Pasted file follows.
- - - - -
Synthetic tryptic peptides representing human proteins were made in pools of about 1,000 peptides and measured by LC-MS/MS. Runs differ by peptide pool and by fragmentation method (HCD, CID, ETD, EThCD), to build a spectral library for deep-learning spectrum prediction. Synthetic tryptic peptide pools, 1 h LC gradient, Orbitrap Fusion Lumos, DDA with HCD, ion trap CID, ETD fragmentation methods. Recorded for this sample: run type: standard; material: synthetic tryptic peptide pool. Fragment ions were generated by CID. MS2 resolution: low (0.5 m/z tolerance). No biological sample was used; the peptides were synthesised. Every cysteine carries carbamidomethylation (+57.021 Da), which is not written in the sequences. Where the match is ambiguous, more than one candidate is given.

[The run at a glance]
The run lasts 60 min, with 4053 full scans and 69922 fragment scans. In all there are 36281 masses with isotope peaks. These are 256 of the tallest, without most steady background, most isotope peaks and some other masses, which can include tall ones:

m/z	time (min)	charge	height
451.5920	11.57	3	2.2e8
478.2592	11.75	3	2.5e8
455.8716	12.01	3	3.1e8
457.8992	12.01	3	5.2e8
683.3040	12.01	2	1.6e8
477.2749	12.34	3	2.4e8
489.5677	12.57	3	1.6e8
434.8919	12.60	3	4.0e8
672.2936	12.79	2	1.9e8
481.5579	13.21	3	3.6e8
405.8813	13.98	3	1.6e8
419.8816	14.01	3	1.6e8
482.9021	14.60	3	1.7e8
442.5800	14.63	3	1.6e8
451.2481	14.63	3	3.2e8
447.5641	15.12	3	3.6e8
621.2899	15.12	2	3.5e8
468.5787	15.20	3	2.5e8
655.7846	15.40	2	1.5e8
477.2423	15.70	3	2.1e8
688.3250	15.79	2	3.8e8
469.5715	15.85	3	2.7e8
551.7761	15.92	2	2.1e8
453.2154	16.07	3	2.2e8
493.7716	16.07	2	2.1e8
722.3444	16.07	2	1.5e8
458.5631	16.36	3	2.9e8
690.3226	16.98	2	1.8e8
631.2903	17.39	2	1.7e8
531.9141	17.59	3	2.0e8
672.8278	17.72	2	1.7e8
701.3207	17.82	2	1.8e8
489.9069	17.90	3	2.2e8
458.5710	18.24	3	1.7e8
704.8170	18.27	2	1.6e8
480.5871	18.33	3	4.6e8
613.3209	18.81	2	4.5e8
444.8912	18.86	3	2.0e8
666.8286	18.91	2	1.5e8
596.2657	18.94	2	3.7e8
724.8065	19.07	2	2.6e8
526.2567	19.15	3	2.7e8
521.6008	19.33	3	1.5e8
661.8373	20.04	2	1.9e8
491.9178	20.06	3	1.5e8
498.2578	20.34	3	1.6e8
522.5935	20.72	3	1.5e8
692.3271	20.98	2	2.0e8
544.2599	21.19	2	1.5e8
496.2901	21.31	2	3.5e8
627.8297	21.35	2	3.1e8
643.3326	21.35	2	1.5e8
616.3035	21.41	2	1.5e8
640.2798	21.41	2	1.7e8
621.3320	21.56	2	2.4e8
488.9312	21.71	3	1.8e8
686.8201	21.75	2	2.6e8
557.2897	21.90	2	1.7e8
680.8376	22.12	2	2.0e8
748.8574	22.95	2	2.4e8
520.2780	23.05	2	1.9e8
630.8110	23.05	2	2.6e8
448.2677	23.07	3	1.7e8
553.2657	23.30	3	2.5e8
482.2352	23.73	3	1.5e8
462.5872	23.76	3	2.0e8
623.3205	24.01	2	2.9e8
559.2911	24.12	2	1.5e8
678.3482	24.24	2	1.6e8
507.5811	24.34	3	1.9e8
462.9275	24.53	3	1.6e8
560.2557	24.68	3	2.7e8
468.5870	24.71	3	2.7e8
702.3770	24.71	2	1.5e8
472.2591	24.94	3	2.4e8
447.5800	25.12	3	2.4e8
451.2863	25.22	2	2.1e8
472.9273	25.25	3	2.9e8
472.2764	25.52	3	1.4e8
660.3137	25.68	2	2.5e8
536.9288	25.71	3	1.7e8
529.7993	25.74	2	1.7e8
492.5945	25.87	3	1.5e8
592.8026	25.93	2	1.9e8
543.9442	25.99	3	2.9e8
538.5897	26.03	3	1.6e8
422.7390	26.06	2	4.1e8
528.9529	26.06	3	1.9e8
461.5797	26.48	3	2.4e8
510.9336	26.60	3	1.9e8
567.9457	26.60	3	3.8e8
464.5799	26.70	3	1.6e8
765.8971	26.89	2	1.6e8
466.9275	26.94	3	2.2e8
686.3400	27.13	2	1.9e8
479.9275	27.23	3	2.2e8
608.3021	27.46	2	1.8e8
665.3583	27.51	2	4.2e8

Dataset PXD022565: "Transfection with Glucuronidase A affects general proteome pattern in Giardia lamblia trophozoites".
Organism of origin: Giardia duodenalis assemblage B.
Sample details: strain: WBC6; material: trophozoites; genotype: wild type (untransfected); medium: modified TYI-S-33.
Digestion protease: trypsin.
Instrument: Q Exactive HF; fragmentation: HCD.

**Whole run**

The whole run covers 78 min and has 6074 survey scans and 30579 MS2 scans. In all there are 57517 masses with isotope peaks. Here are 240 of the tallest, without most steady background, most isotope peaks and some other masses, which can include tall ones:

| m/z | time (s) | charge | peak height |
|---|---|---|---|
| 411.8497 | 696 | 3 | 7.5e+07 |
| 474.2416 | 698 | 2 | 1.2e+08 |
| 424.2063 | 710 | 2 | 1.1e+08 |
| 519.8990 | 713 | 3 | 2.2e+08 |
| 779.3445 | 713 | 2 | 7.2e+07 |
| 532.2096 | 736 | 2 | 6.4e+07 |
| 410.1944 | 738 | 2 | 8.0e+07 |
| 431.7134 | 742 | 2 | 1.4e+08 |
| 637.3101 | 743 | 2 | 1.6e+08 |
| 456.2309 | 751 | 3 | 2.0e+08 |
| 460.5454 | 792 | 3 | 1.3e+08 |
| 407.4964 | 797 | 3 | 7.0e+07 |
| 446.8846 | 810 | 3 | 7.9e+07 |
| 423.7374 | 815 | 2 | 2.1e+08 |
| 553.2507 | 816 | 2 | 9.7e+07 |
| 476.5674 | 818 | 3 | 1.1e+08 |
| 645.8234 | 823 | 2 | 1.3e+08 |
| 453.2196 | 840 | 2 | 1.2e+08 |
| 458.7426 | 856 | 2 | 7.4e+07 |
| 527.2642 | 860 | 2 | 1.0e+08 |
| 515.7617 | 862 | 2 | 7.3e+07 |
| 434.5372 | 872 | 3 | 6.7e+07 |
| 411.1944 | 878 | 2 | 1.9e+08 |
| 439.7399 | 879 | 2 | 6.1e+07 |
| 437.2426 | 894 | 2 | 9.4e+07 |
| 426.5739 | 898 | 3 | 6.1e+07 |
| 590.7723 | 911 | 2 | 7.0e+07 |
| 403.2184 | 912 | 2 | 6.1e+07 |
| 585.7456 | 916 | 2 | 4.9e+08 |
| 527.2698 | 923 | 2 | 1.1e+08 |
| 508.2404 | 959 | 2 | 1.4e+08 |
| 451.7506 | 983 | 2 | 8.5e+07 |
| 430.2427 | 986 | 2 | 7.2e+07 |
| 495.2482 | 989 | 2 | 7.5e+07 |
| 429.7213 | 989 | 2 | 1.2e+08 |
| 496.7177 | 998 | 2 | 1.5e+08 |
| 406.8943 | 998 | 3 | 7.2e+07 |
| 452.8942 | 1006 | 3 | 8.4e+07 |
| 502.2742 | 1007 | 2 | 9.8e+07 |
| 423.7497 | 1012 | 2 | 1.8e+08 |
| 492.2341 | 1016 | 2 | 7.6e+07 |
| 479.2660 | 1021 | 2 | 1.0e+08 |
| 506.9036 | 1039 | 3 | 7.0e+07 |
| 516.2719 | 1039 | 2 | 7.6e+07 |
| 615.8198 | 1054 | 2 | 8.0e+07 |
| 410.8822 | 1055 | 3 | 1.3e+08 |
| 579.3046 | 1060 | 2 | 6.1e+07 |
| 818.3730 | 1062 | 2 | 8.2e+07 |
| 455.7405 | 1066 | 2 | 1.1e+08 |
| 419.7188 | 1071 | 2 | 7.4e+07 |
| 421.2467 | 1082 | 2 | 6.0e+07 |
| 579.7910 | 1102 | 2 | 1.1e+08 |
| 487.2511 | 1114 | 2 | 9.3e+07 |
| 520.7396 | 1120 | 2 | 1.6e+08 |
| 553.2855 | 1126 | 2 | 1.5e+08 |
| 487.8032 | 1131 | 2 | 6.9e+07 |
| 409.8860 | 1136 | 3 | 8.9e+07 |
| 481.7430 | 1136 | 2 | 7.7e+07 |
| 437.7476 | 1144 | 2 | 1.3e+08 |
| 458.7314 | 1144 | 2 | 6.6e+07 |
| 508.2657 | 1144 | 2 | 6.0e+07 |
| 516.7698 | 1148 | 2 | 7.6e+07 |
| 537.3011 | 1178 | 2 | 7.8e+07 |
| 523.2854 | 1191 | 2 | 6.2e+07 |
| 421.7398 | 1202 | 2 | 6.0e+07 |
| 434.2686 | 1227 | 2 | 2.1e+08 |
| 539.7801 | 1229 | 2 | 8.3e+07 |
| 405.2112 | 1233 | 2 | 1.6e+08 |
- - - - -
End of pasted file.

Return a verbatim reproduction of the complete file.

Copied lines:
Synthetic tryptic peptides representing human proteins were made in pools of about 1,000 peptides and measured by LC-MS/MS. Runs differ by peptide pool and by fragmentation method (HCD, CID, ETD, EThCD), to build a spectral library for deep-learning spectrum prediction. Synthetic tryptic peptide pools, 1 h LC gradient, Orbitrap Fusion Lumos, DDA with HCD, ion trap CID, ETD fragmentation methods. Recorded for this sample: run type: standard; material: synthetic tryptic peptide pool. Fragment ions were generated by CID. MS2 resolution: low (0.5 m/z tolerance). No biological sample was used; the peptides were synthesised. Every cysteine carries carbamidomethylation (+57.021 Da), which is not written in the sequences. Where the match is ambiguous, more than one candidate is given.

[The run at a glance]
The run lasts 60 min, with 4053 full scans and 69922 fragment scans. In all there are 36281 masses with isotope peaks. These are 256 of the tallest, without most steady background, most isotope peaks and some other masses, which can include tall ones:

m/z	time (min)	charge	height
451.5920	11.57	3	2.2e8
478.2592	11.75	3	2.5e8
455.8716	12.01	3	3.1e8
457.8992	12.01	3	5.2e8
683.3040	12.01	2	1.6e8
477.2749	12.34	3	2.4e8
489.5677	12.57	3	1.6e8
434.8919	12.60	3	4.0e8
672.2936	12.79	2	1.9e8
481.5579	13.21	3	3.6e8
405.8813	13.98	3	1.6e8
419.8816	14.01	3	1.6e8
482.9021	14.60	3	1.7e8
442.5800	14.63	3	1.6e8
451.2481	14.63	3	3.2e8
447.5641	15.12	3	3.6e8
621.2899	15.12	2	3.5e8
468.5787	15.20	3	2.5e8
655.7846	15.40	2	1.5e8
477.2423	15.70	3	2.1e8
688.3250	15.79	2	3.8e8
469.5715	15.85	3	2.7e8
551.7761	15.92	2	2.1e8
453.2154	16.07	3	2.2e8
493.7716	16.07	2	2.1e8
722.3444	16.07	2	1.5e8
458.5631	16.36	3	2.9e8
690.3226	16.98	2	1.8e8
631.2903	17.39	2	1.7e8
531.9141	17.59	3	2.0e8
672.8278	17.72	2	1.7e8
701.3207	17.82	2	1.8e8
489.9069	17.90	3	2.2e8
458.5710	18.24	3	1.7e8
704.8170	18.27	2	1.6e8
480.5871	18.33	3	4.6e8
613.3209	18.81	2	4.5e8
444.8912	18.86	3	2.0e8
666.8286	18.91	2	1.5e8
596.2657	18.94	2	3.7e8
724.8065	19.07	2	2.6e8
526.2567	19.15	3	2.7e8
521.6008	19.33	3	1.5e8
661.8373	20.04	2	1.9e8
491.9178	20.06	3	1.5e8
498.2578	20.34	3	1.6e8
522.5935	20.72	3	1.5e8
692.3271	20.98	2	2.0e8
544.2599	21.19	2	1.5e8
496.2901	21.31	2	3.5e8
627.8297	21.35	2	3.1e8
643.3326	21.35	2	1.5e8
616.3035	21.41	2	1.5e8
640.2798	21.41	2	1.7e8
621.3320	21.56	2	2.4e8
488.9312	21.71	3	1.8e8
686.8201	21.75	2	2.6e8
557.2897	21.90	2	1.7e8
680.8376	22.12	2	2.0e8
748.8574	22.95	2	2.4e8
520.2780	23.05	2	1.9e8
630.8110	23.05	2	2.6e8
448.2677	23.07	3	1.7e8
553.2657	23.30	3	2.5e8
482.2352	23.73	3	1.5e8
462.5872	23.76	3	2.0e8
623.3205	24.01	2	2.9e8
559.2911	24.12	2	1.5e8
678.3482	24.24	2	1.6e8
507.5811	24.34	3	1.9e8
462.9275	24.53	3	1.6e8
560.2557	24.68	3	2.7e8
468.5870	24.71	3	2.7e8
702.3770	24.71	2	1.5e8
472.2591	24.94	3	2.4e8
447.5800	25.12	3	2.4e8
451.2863	25.22	2	2.1e8
472.9273	25.25	3	2.9e8
472.2764	25.52	3	1.4e8
660.3137	25.68	2	2.5e8
536.9288	25.71	3	1.7e8
529.7993	25.74	2	1.7e8
492.5945	25.87	3	1.5e8
592.8026	25.93	2	1.9e8
543.9442	25.99	3	2.9e8
538.5897	26.03	3	1.6e8
422.7390	26.06	2	4.1e8
528.9529	26.06	3	1.9e8
461.5797	26.48	3	2.4e8
510.9336	26.60	3	1.9e8
567.9457	26.60	3	3.8e8
464.5799	26.70	3	1.6e8
765.8971	26.89	2	1.6e8
466.9275	26.94	3	2.2e8
686.3400	27.13	2	1.9e8
479.9275	27.23	3	2.2e8
608.3021	27.46	2	1.8e8
665.3583	27.51	2	4.2e8

Dataset PXD022565: "Transfection with Glucuronidase A affects general proteome pattern in Giardia lamblia trophozoites".
Organism of origin: Giardia duodenalis assemblage B.
Sample details: strain: WBC6; material: trophozoites; genotype: wild type (untransfected); medium: modified TYI-S-33.
Digestion protease: trypsin.
Instrument: Q Exactive HF; fragmentation: HCD.

**Whole run**

The whole run covers 78 min and has 6074 survey scans and 30579 MS2 scans. In all there are 57517 masses with isotope peaks. Here are 240 of the tallest, without most steady background, most isotope peaks and some other masses, which can include tall ones:

| m/z | time (s) | charge | peak height |
|---|---|---|---|
| 411.8497 | 696 | 3 | 7.5e+07 |
| 474.2416 | 698 | 2 | 1.2e+08 |
| 424.2063 | 710 | 2 | 1.1e+08 |
| 519.8990 | 713 | 3 | 2.2e+08 |
| 779.3445 | 713 | 2 | 7.2e+07 |
| 532.2096 | 736 | 2 | 6.4e+07 |
| 410.1944 | 738 | 2 | 8.0e+07 |
| 431.7134 | 742 | 2 | 1.4e+08 |
| 637.3101 | 743 | 2 | 1.6e+08 |
| 456.2309 | 751 | 3 | 2.0e+08 |
| 460.5454 | 792 | 3 | 1.3e+08 |
| 407.4964 | 797 | 3 | 7.0e+07 |
| 446.8846 | 810 | 3 | 7.9e+07 |
| 423.7374 | 815 | 2 | 2.1e+08 |
| 553.2507 | 816 | 2 | 9.7e+07 |
| 476.5674 | 818 | 3 | 1.1e+08 |
| 645.8234 | 823 | 2 | 1.3e+08 |
| 453.2196 | 840 | 2 | 1.2e+08 |
| 458.7426 | 856 | 2 | 7.4e+07 |
| 527.2642 | 860 | 2 | 1.0e+08 |
| 515.7617 | 862 | 2 | 7.3e+07 |
| 434.5372 | 872 | 3 | 6.7e+07 |
| 411.1944 | 878 | 2 | 1.9e+08 |
| 439.7399 | 879 | 2 | 6.1e+07 |
| 437.2426 | 894 | 2 | 9.4e+07 |
| 426.5739 | 898 | 3 | 6.1e+07 |
| 590.7723 | 911 | 2 | 7.0e+07 |
| 403.2184 | 912 | 2 | 6.1e+07 |
| 585.7456 | 916 | 2 | 4.9e+08 |
| 527.2698 | 923 | 2 | 1.1e+08 |
| 508.2404 | 959 | 2 | 1.4e+08 |
| 451.7506 | 983 | 2 | 8.5e+07 |
| 430.2427 | 986 | 2 | 7.2e+07 |
| 495.2482 | 989 | 2 | 7.5e+07 |
| 429.7213 | 989 | 2 | 1.2e+08 |
| 496.7177 | 998 | 2 | 1.5e+08 |
| 406.8943 | 998 | 3 | 7.2e+07 |
| 452.8942 | 1006 | 3 | 8.4e+07 |
| 502.2742 | 1007 | 2 | 9.8e+07 |
| 423.7497 | 1012 | 2 | 1.8e+08 |
| 492.2341 | 1016 | 2 | 7.6e+07 |
| 479.2660 | 1021 | 2 | 1.0e+08 |
| 506.9036 | 1039 | 3 | 7.0e+07 |
| 516.2719 | 1039 | 2 | 7.6e+07 |
| 615.8198 | 1054 | 2 | 8.0e+07 |
| 410.8822 | 1055 | 3 | 1.3e+08 |
| 579.3046 | 1060 | 2 | 6.1e+07 |
| 818.3730 | 1062 | 2 | 8.2e+07 |
| 455.7405 | 1066 | 2 | 1.1e+08 |
| 419.7188 | 1071 | 2 | 7.4e+07 |
| 421.2467 | 1082 | 2 | 6.0e+07 |
| 579.7910 | 1102 | 2 | 1.1e+08 |
| 487.2511 | 1114 | 2 | 9.3e+07 |
| 520.7396 | 1120 | 2 | 1.6e+08 |
| 553.2855 | 1126 | 2 | 1.5e+08 |
| 487.8032 | 1131 | 2 | 6.9e+07 |
| 409.8860 | 1136 | 3 | 8.9e+07 |
| 481.7430 | 1136 | 2 | 7.7e+07 |
| 437.7476 | 1144 | 2 | 1.3e+08 |
| 458.7314 | 1144 | 2 | 6.6e+07 |
| 508.2657 | 1144 | 2 | 6.0e+07 |
| 516.7698 | 1148 | 2 | 7.6e+07 |
| 537.3011 | 1178 | 2 | 7.8e+07 |
| 523.2854 | 1191 | 2 | 6.2e+07 |
| 421.7398 | 1202 | 2 | 6.0e+07 |
| 434.2686 | 1227 | 2 | 2.1e+08 |
| 539.7801 | 1229 | 2 | 8.3e+07 |
| 405.2112 | 1233 | 2 | 1.6e+08 |